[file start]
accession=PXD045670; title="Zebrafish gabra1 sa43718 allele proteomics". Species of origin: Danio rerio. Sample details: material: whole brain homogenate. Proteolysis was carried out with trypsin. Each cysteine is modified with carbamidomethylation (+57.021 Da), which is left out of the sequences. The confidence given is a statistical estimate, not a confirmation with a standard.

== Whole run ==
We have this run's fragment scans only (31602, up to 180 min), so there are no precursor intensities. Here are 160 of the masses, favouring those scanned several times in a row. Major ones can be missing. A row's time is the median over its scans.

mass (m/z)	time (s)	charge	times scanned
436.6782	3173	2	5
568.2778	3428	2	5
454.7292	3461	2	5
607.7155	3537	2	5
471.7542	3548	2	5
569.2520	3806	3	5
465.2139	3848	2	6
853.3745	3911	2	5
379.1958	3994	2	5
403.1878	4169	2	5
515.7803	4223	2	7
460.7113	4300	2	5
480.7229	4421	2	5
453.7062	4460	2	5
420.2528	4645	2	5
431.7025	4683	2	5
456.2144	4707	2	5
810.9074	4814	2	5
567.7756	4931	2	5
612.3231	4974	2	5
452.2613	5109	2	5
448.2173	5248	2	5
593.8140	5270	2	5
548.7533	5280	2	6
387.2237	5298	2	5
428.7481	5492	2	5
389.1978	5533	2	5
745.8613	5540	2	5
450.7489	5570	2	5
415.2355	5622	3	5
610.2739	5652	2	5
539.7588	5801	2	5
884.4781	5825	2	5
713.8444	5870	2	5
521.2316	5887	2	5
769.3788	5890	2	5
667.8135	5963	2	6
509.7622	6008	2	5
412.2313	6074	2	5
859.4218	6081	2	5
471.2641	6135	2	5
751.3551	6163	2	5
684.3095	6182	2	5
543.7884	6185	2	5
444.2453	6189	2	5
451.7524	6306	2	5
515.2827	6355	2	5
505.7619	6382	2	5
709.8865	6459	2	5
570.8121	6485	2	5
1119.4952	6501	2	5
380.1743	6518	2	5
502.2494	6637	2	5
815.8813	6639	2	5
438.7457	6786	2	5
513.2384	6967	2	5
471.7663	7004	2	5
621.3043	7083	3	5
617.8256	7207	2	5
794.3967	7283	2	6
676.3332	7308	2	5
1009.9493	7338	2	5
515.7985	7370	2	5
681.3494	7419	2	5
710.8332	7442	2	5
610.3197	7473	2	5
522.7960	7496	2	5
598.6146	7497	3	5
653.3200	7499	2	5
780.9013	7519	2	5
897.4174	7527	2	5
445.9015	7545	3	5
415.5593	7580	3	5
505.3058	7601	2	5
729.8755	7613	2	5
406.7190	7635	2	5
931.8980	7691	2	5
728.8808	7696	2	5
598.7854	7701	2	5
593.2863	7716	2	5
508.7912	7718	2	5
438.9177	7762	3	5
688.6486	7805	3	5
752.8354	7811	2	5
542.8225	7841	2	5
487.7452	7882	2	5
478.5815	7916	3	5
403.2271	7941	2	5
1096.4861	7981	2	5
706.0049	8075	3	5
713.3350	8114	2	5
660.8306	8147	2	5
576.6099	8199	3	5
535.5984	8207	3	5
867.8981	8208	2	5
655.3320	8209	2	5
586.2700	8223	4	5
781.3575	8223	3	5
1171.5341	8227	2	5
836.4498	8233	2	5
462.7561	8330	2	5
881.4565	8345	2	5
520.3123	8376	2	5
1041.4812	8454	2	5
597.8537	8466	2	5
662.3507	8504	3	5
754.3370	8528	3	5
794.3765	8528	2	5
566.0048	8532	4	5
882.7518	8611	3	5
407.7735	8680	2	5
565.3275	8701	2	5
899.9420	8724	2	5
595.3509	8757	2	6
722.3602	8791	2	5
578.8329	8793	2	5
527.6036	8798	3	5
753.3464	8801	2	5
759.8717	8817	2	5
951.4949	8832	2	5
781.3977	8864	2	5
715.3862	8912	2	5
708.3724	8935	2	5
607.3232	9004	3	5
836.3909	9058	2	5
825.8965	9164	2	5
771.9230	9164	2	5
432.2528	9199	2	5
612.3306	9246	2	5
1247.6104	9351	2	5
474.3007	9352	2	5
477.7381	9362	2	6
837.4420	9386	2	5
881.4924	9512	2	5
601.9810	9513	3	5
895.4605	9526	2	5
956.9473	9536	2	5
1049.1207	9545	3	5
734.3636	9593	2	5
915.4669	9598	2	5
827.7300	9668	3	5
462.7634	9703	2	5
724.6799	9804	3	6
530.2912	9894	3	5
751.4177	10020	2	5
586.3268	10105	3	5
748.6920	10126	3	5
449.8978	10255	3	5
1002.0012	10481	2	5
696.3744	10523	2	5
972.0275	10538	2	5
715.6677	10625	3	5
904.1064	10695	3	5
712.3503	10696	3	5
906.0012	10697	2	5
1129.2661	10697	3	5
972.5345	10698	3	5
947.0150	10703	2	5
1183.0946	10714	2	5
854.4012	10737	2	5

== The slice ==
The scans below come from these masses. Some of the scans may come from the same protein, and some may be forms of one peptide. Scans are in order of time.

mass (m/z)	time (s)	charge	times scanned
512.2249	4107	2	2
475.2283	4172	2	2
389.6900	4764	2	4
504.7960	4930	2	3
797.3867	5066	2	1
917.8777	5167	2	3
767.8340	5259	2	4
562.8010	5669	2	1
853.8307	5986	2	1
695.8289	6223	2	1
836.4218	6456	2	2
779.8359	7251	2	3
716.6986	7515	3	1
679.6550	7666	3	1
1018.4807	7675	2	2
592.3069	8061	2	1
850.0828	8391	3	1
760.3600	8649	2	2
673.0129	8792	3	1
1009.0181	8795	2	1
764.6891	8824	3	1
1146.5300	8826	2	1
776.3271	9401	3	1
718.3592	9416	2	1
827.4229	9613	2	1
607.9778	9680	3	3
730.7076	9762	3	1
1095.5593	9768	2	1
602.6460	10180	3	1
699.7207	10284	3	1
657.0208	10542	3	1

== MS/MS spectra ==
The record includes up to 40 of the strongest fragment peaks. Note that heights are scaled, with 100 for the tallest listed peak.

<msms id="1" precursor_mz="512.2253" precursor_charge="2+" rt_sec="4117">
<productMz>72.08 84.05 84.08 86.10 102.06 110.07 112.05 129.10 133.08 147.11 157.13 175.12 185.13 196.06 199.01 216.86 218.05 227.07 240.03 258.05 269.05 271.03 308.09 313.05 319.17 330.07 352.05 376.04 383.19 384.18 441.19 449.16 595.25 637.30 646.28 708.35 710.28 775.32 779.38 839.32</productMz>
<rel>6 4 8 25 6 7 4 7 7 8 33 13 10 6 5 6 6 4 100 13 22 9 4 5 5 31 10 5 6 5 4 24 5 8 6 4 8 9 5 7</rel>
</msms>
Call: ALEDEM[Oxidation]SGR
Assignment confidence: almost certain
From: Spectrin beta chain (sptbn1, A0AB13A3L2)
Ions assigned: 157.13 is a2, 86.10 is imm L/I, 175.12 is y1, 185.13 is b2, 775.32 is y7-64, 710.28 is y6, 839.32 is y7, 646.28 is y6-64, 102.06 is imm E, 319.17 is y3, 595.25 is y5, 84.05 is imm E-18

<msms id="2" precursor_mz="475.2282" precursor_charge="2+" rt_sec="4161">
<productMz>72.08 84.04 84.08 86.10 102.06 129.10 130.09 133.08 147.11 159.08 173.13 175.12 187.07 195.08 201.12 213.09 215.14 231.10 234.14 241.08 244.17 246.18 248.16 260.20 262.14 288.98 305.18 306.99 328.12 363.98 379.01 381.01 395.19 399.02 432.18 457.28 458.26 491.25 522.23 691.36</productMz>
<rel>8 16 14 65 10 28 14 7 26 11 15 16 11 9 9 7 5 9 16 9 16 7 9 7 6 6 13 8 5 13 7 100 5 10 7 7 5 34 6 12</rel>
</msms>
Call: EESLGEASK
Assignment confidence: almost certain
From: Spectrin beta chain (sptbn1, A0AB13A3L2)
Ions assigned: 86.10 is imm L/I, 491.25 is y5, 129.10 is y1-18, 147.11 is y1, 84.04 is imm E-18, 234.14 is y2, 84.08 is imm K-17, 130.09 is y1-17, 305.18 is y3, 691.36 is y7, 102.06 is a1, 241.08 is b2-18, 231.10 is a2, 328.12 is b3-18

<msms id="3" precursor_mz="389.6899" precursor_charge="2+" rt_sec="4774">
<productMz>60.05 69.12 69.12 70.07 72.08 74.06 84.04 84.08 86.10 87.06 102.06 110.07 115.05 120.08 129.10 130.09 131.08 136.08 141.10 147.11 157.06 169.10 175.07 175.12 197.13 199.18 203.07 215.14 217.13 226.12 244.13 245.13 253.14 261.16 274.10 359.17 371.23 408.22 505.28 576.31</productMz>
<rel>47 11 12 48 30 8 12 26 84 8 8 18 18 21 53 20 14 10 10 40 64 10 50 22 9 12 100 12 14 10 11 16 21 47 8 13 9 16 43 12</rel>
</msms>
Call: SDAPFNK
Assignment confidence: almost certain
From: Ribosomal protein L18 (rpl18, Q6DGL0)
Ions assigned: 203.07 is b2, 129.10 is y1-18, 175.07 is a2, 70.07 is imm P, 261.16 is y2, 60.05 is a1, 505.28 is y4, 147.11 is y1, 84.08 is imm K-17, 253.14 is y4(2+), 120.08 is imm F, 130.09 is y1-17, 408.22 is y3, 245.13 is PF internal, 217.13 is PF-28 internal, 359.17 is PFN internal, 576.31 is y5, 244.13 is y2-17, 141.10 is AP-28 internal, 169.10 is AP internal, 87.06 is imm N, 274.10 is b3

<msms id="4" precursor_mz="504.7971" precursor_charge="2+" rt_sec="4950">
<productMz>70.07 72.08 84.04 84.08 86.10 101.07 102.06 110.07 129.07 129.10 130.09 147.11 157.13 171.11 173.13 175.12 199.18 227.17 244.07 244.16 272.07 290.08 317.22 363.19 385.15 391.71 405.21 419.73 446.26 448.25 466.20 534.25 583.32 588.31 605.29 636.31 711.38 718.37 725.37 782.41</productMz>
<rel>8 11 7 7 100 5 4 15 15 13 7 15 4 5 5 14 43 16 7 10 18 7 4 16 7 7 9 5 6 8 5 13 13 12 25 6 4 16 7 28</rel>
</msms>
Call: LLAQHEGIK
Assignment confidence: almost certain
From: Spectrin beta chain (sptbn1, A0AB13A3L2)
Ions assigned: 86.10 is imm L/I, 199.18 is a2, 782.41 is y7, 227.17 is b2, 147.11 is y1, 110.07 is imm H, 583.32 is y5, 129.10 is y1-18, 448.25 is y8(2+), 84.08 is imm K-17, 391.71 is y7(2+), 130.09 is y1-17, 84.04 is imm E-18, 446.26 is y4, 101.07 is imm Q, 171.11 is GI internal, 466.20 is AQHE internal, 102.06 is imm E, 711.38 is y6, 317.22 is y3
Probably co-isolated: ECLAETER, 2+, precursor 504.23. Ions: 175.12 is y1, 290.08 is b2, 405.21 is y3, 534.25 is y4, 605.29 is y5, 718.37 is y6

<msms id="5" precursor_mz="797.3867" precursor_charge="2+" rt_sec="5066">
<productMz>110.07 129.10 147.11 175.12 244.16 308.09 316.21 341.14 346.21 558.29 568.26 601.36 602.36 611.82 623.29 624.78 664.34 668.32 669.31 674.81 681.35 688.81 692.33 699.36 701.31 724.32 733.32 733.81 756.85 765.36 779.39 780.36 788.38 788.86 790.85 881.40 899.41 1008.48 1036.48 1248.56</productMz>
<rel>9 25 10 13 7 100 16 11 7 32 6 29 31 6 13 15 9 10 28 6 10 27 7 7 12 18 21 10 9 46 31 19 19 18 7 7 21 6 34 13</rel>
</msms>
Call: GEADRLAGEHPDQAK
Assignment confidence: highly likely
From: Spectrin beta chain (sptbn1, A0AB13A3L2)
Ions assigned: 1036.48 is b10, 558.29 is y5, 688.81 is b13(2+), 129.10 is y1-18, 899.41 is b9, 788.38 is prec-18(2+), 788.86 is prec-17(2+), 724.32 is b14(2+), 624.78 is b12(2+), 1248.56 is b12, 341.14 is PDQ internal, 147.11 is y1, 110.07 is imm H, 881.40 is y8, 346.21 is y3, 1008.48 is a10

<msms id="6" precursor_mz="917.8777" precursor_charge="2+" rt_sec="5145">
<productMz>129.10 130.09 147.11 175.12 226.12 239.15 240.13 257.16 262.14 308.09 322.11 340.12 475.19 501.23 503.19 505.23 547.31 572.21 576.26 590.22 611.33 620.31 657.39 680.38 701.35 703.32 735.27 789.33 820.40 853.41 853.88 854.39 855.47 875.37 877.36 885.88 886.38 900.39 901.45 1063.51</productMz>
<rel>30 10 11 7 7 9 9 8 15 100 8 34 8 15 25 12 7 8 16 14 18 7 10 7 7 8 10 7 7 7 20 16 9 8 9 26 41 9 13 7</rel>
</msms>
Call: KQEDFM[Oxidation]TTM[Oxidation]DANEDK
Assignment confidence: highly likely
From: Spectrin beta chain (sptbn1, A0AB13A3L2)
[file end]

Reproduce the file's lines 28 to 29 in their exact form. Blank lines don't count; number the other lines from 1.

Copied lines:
548.7533	5280	2	6
387.2237	5298	2	5